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Construction and expansion

The 1940s and 1950s saw rapid growth in Ottawa. People began to embrace urban life, causing a boom in the construction of new homes for the expanding city. Understanding the need to plan for the future, the City began a balancing act between improving the services for citizens, and the needs of the federal government. Major changes to the City's infrastructure revolutionized the face of Ottawa, including:

  • the construction of the Mackenzie King Bridge,
  • the construction of a new City Hall,
  • the removal of rail lines from the downtown core,
  • the construction of the Queensway,
  • the replacement of streetcars with buses.

The suburban landscape expanded when, in 1950, large amounts of land were annexed from Nepean and Gloucester. The result was a city five times larger than it had been just a year before.

Sidewalk repairs on Sussex and Bruyere streets.

Title/ Description: Sidewalk repairs on Sussex and Bruyere streets. Ramps were put in place to assist in the demolition of an old building. During the 1950's, Ottawa was rapidly expanding. With a growing population and a booming economy, the city infrastructure had to be improved to accommodate these changes.
Photographer: G. D.
Date: October 26, 1959.
Credit: Andrews-Newton Photographers Fond / City of Ottawa Archives / MG393-AN-A-004606-001.
Copyright: City of Ottawa Archives.

Mackenzie King Bridge

Built in 1954, the Mackenzie King Bridge was designed to ease traffic downtown. The City of Ottawa contributed $300,000 towards construction. Today, the bridge remains a major transit route for commuters and buses heading downtown.

Mackenzie Bridge from the Peace Tower.

Title/Description: Mackenzie Bridge from the Peace Tower. From this view, the original train station and rail sheds located downtown are still visible. The freight rail lines were later moved to Walkley Rd.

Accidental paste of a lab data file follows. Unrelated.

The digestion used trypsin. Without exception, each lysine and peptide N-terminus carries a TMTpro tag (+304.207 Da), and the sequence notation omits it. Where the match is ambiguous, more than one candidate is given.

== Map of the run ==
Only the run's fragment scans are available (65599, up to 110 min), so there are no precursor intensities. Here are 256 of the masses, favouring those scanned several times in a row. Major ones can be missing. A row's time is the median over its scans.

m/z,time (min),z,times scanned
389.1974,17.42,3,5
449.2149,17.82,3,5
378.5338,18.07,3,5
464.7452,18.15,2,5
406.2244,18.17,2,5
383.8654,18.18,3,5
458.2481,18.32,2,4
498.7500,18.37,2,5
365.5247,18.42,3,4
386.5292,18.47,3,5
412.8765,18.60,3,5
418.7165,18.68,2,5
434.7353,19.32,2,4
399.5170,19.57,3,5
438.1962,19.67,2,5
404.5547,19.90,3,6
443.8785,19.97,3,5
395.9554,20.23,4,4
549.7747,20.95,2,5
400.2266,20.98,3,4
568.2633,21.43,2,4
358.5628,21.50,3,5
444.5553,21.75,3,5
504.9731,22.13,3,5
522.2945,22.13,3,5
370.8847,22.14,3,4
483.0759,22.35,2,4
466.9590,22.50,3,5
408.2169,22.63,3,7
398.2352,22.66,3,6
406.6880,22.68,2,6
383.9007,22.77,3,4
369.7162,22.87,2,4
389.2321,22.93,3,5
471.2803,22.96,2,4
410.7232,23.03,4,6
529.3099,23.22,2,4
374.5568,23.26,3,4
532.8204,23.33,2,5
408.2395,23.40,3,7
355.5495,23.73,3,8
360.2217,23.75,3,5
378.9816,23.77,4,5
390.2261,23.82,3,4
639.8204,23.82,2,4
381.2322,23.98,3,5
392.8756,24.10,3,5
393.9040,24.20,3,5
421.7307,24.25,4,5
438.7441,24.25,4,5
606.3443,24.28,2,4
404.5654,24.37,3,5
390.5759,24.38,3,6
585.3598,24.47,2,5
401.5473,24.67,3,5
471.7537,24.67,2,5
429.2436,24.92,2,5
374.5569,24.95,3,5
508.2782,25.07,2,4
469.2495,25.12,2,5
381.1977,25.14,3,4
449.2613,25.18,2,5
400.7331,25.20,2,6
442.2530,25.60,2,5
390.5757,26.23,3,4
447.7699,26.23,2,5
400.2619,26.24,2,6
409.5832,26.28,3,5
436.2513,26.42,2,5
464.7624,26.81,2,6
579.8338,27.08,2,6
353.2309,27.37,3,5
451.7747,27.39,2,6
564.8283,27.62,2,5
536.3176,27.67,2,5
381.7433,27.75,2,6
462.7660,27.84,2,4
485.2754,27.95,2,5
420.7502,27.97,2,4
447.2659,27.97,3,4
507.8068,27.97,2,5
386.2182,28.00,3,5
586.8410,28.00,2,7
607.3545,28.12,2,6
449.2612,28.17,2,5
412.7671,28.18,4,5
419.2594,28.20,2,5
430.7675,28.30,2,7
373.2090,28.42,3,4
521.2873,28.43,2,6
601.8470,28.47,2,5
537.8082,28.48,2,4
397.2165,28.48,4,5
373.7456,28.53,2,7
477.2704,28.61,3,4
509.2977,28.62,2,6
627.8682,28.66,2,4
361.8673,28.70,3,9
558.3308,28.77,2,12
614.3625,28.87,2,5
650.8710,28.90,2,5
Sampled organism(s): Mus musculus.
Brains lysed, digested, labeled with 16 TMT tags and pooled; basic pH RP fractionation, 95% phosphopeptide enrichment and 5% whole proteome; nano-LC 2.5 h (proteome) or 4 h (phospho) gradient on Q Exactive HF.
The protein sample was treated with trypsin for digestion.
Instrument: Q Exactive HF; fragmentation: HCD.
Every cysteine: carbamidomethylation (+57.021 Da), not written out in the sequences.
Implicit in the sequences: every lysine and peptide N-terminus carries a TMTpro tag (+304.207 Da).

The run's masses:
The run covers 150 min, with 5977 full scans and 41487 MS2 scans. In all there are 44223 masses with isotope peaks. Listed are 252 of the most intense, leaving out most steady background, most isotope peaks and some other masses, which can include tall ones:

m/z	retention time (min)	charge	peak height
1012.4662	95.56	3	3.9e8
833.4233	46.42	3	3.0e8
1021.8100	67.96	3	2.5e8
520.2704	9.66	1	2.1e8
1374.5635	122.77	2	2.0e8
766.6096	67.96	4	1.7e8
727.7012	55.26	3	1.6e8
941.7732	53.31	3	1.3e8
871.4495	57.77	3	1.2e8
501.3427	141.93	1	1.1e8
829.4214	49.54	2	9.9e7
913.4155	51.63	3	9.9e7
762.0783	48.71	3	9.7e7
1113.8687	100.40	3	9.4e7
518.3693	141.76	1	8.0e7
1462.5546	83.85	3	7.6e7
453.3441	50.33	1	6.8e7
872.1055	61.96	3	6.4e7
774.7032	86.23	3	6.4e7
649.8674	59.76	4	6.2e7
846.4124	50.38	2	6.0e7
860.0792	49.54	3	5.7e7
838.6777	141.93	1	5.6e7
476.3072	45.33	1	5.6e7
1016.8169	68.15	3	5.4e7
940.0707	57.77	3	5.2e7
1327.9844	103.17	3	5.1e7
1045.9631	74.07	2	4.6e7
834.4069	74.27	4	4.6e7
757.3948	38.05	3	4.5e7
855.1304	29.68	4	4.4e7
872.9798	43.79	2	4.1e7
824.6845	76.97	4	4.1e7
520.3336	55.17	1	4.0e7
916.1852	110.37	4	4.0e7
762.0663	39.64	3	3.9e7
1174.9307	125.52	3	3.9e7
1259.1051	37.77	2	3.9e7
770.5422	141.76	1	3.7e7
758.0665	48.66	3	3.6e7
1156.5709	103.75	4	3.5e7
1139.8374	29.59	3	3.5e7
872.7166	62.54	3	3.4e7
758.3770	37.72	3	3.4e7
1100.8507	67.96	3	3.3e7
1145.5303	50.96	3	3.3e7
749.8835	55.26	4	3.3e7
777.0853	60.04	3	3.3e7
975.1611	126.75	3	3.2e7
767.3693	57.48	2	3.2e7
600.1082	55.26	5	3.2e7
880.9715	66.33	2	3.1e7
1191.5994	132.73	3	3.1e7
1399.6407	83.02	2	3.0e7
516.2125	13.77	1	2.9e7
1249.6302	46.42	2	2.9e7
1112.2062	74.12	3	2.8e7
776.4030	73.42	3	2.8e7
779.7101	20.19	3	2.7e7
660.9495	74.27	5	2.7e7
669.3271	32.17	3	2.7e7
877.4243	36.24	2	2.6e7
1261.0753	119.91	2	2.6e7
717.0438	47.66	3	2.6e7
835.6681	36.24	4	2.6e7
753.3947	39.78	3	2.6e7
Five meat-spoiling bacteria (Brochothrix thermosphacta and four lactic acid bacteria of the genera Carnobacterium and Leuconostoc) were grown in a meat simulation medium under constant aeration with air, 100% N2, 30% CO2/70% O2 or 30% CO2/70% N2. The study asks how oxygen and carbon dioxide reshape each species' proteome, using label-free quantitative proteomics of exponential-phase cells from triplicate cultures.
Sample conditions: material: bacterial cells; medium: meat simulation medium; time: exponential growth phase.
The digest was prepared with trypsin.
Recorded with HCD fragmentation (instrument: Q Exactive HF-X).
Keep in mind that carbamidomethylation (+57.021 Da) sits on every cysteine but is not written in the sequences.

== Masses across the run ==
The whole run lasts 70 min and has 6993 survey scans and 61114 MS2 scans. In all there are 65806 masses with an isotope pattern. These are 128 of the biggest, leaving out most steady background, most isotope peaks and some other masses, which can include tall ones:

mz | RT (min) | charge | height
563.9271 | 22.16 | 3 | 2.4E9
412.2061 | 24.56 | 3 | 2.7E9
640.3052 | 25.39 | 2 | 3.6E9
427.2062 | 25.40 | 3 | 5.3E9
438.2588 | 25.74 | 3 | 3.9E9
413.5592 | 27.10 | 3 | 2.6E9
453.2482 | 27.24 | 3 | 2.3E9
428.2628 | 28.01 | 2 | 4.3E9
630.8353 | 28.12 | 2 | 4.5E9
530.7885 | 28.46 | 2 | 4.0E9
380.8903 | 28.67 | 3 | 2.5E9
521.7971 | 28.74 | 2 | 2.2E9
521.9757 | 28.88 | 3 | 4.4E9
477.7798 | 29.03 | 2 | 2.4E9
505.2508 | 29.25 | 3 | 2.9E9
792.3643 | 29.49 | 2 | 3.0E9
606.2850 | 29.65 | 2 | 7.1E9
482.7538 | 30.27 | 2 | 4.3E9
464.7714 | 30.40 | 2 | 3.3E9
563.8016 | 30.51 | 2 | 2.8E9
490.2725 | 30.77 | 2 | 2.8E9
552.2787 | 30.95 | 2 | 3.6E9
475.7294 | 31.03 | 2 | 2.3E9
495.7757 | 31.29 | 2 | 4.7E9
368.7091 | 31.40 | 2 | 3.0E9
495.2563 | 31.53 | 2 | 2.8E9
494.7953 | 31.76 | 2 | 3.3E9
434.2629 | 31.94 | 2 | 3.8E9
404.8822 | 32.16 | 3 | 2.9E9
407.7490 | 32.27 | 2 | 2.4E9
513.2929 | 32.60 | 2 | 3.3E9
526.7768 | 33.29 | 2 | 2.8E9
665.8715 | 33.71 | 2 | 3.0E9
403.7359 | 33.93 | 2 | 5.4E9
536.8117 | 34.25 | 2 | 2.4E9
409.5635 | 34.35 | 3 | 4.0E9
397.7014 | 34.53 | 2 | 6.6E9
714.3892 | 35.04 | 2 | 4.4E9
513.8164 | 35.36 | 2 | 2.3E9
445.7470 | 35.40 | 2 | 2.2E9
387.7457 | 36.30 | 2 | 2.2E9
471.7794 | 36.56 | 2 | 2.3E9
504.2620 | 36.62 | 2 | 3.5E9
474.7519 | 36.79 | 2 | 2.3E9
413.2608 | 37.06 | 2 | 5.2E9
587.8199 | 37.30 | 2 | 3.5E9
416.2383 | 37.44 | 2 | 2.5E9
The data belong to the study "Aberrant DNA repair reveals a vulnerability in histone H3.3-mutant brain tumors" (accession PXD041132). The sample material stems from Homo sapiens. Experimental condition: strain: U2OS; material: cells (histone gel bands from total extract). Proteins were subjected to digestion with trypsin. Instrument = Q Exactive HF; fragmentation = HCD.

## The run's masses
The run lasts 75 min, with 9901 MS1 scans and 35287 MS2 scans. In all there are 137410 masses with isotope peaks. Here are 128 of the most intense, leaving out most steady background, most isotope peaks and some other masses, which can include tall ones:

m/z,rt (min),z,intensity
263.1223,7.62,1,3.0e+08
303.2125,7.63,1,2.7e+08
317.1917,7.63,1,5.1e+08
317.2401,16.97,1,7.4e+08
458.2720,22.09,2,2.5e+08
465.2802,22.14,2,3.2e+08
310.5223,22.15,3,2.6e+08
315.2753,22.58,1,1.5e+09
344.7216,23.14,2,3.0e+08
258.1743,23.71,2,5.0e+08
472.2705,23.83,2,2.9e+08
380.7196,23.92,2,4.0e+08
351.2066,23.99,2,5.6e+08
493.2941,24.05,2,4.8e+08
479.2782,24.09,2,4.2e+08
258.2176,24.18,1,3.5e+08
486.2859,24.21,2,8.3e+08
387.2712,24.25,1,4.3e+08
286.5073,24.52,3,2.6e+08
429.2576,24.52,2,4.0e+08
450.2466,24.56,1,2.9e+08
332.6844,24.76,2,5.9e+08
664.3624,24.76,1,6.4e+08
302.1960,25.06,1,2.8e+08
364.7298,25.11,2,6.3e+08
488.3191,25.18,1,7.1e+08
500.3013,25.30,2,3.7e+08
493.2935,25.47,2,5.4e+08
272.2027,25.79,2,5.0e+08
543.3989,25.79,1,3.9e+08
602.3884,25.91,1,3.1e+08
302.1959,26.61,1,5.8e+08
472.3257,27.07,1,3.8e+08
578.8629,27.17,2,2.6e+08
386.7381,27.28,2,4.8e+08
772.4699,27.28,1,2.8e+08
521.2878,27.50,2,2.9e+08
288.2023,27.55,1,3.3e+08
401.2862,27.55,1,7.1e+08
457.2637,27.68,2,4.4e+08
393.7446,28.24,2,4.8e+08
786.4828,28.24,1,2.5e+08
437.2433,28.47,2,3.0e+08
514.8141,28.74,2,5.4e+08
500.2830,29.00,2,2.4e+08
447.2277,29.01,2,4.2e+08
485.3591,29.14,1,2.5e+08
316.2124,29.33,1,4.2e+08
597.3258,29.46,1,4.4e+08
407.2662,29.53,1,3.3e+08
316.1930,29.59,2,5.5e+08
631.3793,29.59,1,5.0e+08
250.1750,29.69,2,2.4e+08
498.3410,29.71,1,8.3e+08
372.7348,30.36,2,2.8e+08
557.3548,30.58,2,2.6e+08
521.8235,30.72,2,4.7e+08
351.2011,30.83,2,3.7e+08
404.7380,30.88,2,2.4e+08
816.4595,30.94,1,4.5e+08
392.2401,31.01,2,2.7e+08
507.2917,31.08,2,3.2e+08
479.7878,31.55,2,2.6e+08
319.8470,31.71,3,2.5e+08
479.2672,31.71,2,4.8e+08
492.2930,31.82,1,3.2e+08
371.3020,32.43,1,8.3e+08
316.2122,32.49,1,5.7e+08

Photographer: Bill Newton.
Date: August 1951.
Credit: Andrews-Newton Photographers Fond / City of Ottawa Archives / MG393-AN-SC-020156-001.
Copyright: City of Ottawa Archives.

New City Hall

Princess Margaret at New City Hall with Mayor George Nelms.

Title/Description: Princess Margaret at New City Hall with Mayor George Nelms.
Photographer: Bill Lingard and Gerry Donahue.
Date: August 2, 1958.
Credit: Andrews-Newton Photographers Fond / City of Ottawa Archives / MG393-AN-NP-058731-067.
Copyright: City of Ottawa Archives.

After a major fire ripped through Ottawa City Hall in 1931, the City and its staff were left without a permanent home. For 25 years following the fire, the City conducted business out of a rented downtown office space.

In September 1955, a national competition to design the new City Hall was launched. What made the competition increasingly difficult was a lack of consensus over the location of the new building. Three short months later, the Montreal-based architectural firm Rother, Bland and Trudeau were announced as the winners. Finally, after considering 36 different locations, Green Island was confirmed as the new location on January 31, 1956.

An official sod turning ceremony was hosted by Mayor Charlotte Whitton on September 16, 1956. The summer of 1958 was greeted with excitement, as Ottawa once again had a City Hall. The new building, boasted a stone and glass construction, and featured a marble spiral staircase leading to the second floor.

City Council held its first meeting at the new location on July 21, 1958. Princess Margaret officially opened the building on August 2, 1958, during a large formal reception with over 350 guests. This building remained Ottawa’s City Hall until municipal amalgamation came into effect on January 1, 2001.

Sod turning ceremony by Mayor Charlotte Whitton for the future City Hall on Green Island.

Title/Description: Sod turning ceremony by Mayor Charlotte Whitton for the future City Hall on Green Island. The City of Ottawa had been without a City Hall for almost thirty years, after the first one had burned down. Construction on New City Hall began in 1956 and was completed in 1958.
Photographer: Andy Andrews.
Date: September 26, 1956.
Credit: Andrews-Newton Photographers Fond / City of Ottawa Archives / MG393-AN-045713-004.
Copyright: City of Ottawa Archives.

The Gréber Report

After the Second World War, renowned French planner Jacques Gréber was asked to design a plan for Ottawa by then Prime Minister Mackenzie King. The goal was to make the city more aesthetically pleasing and to help control development.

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Streetcars

Street car crash on Sussex and Rideau streets.

Title/Description: Street car crash on Sussex and Rideau streets. Automobiles in Ottawa were forced to navigate around the cumbersome streetcars, which caused actions such as this. When the streetcars were removed in 1959, the flow of traffic was much improved, and fewer accidents occurred.
Photographer: Unknown.
Date: April 17, 1954.
Credit: Andrews-Newton Photographers Fond / City of Ottawa Archives / MG393-AN-NP-030847-001, MG393-CA-003911-001.